Six senators have re-introduced legislation that would enhance telehealth services in Medicare, action that is sorely needed and would prove beneficial for rural areas lacking access to specialty medicine.

The bipartisan bill is symbolic in that it also shines a light on Medicare’s ineptitude when it comes to covering telehealth services, trailing other health programs involving Medicaid and private insurers.

Medicare is under the federal government’s oversight and is the largest payer in the country. Usually the healthcare industry follows what Medicare does. Inactivity on its part is probably the No. 1 reason telehealth is not as broadly recognized as it should be.

Medicaid oversight is up to the states, and all 50 of them and the District of Columbia have some form of telehealth reimbursement on the books. It’s also up to the states to have rules in place for reimbursement of services from insurers, and the majority of them have at the least some basic telehealth guidelines in place.

State regulations have resulted in a patchwork telehealth system, but one that could be improved if Medicare had stronger rules in place. For example, there are three primary types of telemedicine applications—real-time communications, store-and-forward (acquiring and later transmitting clinical data), and remote patient monitoring—but Medicare covers just real-time audio and video. Also, Medicare generally does not pay for telehealth services in urban facilities or in a home setting.

A report published by the Government Accountability Office in April 2017 found that less than 1 percent of Medicare beneficiaries received care through telehealth, basing the findings on 2016 data from the Medicare Payment Advisory Commission.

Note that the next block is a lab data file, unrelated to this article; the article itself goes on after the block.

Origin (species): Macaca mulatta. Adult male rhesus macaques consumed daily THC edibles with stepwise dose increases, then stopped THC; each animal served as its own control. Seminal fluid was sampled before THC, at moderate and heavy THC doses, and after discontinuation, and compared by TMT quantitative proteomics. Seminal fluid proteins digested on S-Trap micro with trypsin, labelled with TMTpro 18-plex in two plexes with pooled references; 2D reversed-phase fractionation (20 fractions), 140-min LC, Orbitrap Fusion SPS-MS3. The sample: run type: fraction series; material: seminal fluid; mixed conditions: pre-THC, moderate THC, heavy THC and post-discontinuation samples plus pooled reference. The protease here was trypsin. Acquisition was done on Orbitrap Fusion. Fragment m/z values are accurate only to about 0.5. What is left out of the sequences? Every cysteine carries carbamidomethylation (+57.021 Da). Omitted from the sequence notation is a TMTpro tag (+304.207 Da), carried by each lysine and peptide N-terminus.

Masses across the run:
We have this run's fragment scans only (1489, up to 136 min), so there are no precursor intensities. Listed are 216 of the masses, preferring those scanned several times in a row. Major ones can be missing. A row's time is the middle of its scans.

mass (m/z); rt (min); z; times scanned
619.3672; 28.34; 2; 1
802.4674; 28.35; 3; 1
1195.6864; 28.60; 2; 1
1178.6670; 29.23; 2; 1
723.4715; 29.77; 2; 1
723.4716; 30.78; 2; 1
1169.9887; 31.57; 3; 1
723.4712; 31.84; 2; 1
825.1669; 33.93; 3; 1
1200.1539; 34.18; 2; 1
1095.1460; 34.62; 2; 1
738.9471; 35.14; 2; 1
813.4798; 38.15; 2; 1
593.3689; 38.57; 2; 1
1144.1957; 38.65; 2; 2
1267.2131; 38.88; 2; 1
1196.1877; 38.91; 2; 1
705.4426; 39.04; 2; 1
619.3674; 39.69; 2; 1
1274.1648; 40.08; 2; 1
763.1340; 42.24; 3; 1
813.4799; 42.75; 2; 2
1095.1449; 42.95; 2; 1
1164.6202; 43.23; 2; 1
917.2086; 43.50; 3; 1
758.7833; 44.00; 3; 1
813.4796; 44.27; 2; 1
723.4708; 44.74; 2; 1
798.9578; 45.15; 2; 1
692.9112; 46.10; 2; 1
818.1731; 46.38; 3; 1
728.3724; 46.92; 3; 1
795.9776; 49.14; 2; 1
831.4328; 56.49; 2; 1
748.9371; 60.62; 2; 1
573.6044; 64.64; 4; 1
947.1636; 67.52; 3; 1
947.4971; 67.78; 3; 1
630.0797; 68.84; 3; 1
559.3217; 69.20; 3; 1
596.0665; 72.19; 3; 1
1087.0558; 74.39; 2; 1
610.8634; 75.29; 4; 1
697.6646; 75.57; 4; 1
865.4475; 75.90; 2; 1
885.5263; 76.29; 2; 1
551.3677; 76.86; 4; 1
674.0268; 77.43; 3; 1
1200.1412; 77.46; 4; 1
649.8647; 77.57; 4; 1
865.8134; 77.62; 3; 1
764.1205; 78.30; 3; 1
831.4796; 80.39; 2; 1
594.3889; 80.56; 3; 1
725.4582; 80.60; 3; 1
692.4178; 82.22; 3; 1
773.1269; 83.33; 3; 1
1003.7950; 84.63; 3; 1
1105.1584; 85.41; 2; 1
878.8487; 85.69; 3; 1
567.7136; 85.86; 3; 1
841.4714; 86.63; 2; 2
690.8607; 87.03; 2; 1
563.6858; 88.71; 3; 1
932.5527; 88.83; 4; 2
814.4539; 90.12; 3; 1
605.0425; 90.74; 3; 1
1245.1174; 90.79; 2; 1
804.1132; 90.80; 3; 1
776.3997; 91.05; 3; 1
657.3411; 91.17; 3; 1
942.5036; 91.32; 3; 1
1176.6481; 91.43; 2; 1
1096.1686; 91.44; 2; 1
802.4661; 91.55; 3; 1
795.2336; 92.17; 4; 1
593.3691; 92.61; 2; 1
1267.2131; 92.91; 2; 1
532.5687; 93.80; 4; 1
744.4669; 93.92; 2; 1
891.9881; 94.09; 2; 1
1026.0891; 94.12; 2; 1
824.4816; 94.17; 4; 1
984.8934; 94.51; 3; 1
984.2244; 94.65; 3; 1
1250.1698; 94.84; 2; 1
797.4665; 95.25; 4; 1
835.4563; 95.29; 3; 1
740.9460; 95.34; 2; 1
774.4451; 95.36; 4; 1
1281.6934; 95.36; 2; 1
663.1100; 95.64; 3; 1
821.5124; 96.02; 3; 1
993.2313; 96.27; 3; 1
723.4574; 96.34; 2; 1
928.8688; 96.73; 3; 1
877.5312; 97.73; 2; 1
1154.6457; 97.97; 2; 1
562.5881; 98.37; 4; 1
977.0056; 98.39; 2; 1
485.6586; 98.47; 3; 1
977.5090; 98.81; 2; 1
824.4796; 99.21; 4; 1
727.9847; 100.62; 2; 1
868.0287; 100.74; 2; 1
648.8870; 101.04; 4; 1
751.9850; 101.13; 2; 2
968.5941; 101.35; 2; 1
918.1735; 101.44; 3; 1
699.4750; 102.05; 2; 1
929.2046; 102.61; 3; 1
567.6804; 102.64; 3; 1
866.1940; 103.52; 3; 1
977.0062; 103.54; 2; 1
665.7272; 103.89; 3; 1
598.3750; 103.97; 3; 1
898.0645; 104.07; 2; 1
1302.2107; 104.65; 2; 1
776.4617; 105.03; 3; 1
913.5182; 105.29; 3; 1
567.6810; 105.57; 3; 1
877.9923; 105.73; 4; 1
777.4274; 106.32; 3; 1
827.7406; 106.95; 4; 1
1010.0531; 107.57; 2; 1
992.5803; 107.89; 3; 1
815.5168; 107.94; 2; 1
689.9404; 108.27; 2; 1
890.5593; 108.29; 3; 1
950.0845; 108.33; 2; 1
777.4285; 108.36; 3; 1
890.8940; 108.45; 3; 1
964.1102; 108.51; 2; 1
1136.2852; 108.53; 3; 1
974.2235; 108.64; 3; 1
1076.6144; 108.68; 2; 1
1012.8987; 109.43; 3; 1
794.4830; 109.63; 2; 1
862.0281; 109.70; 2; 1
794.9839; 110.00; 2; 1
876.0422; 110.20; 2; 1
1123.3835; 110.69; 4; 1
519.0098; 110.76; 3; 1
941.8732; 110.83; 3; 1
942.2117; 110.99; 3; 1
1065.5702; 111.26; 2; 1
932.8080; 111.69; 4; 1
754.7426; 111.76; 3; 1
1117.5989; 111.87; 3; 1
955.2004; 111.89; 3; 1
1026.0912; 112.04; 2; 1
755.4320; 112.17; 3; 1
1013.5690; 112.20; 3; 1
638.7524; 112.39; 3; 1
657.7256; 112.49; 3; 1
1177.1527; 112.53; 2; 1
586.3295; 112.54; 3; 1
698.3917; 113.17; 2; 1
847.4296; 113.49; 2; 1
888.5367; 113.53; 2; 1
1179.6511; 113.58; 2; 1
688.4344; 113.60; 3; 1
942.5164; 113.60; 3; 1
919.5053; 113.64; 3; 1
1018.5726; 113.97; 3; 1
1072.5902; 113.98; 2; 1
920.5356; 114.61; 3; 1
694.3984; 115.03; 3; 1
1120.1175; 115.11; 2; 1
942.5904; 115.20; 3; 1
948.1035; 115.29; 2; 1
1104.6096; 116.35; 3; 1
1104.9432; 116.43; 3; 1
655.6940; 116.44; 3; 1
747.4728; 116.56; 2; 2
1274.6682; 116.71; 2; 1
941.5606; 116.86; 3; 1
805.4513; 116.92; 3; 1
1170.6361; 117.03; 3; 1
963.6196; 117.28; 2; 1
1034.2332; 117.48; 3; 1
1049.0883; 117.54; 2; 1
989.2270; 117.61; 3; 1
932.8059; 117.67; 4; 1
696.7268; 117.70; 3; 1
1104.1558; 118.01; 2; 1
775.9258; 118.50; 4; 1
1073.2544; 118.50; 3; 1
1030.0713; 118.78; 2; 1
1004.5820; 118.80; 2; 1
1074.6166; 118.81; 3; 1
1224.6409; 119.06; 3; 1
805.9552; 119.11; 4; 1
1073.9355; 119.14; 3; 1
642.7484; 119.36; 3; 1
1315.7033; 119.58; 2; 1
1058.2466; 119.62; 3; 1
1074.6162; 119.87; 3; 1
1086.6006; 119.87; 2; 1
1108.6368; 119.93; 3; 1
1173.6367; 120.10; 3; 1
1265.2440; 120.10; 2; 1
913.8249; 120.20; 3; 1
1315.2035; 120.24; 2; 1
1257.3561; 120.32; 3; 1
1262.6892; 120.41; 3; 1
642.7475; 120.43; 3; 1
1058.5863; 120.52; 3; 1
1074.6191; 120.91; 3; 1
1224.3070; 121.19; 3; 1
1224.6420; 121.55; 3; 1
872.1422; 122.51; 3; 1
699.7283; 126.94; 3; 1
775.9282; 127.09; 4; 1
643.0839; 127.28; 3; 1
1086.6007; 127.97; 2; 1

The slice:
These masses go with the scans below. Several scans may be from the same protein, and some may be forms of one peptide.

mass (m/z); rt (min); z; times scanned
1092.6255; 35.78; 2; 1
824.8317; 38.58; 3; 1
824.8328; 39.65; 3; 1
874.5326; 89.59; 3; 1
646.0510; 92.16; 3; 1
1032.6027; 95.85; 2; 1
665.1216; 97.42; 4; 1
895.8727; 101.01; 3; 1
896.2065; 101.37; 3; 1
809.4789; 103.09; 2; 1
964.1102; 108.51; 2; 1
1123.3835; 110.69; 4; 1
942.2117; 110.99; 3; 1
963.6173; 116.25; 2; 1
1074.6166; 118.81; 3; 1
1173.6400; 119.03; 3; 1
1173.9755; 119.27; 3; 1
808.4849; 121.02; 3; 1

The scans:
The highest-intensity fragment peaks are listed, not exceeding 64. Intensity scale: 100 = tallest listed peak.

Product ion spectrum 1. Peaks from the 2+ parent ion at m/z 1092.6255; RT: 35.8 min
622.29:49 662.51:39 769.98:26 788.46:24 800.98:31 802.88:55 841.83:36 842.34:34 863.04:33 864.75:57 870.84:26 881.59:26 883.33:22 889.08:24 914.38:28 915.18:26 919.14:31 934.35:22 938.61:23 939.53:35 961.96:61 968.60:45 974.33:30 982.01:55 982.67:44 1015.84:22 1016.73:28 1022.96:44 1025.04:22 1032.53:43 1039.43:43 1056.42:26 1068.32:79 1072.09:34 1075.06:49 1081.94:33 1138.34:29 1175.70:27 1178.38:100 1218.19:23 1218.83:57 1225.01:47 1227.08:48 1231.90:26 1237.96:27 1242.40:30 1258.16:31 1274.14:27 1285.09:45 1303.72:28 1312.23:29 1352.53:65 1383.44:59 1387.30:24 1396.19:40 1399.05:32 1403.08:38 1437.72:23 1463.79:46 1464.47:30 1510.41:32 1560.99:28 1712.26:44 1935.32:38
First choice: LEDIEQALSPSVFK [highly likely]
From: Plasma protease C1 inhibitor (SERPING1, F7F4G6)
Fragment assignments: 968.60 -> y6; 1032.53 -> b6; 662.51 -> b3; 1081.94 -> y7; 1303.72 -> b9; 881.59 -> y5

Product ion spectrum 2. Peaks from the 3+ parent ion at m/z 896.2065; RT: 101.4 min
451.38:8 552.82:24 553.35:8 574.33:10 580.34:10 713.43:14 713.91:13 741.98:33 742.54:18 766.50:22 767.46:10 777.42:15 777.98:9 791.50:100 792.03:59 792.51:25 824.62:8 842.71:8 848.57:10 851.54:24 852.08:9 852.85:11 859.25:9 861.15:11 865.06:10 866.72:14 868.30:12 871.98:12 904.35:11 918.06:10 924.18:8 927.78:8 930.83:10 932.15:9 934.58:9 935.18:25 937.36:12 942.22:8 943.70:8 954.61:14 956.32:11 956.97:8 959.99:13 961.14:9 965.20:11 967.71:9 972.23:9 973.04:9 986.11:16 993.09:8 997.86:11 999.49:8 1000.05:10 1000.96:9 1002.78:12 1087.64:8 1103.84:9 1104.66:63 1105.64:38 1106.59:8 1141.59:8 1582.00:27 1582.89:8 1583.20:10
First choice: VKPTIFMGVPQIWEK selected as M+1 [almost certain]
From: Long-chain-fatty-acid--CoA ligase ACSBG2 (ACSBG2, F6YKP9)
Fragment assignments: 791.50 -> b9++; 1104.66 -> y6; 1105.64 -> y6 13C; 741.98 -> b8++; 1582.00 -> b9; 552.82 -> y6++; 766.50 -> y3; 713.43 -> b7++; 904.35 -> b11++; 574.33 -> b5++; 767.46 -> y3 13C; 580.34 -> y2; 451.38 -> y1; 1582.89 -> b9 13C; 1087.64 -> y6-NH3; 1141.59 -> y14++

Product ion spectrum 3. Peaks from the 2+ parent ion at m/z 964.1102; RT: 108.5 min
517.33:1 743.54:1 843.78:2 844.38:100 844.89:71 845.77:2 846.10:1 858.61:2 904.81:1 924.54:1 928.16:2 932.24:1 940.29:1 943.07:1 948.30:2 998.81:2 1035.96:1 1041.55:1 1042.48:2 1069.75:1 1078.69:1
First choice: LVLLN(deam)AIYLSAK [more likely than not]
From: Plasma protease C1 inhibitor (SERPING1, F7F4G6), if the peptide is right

The senators backing the CONNECT Act have re-introduced it and feel encouraged about the prospects this time around. The legislation takes action on several fronts, but largely it increases the latitude of patients, providers and insurers to engage in telehealth without fear of not being properly reimbursed or covered by Medicare.

Specifically, the bill would:

  • Expand the use of telehealth in accountable care organizations and Medicare Advantage, as well as for home dialysis patients and acute stroke evaluations;
  • Expand the use of remote patient monitoring for chronic conditions;
  • Increase telehealth remote patient monitoring services in community health centers and rural health clinics, Native American sites, and in global and bundled payments;
  • Provide direct authority to the U.S. Health and Human Services secretary to lift existing restrictions on telehealth when certain quality and cost-effectiveness criteria are met; and
  • Expand the use of the technology in mental health services.

The expansion of patient monitoring is key, as that is one of the main tenets of telehealth correspondence. Cardiac, respiratory and neuro monitoring devices are just a few of the home health medical devices that could be covered by Medicare if the bill passes.

In addition, the Senate also recently re-introduced the CHRONIC Care Act, which would allow coverage of telehealth assessments for Medicare beneficiaries on home dialysis.

These pieces of legislation are a step in the right direction, as any significant additions to telehealth in Medicare is a bonus for not only the technology, but the healthcare community as a whole.

For more information telemedicine and health information technology, refer to the Decision Resources Group Market Overview and Health Plan Analysis reports. Find out more: Health Plan Analysis. Market Overviews.

Chris Silva is a senior analyst at DRG and specializes in information technology, telehealth and big data, among other topics. Follow him on Twitter at @ChrisSilvaDRG.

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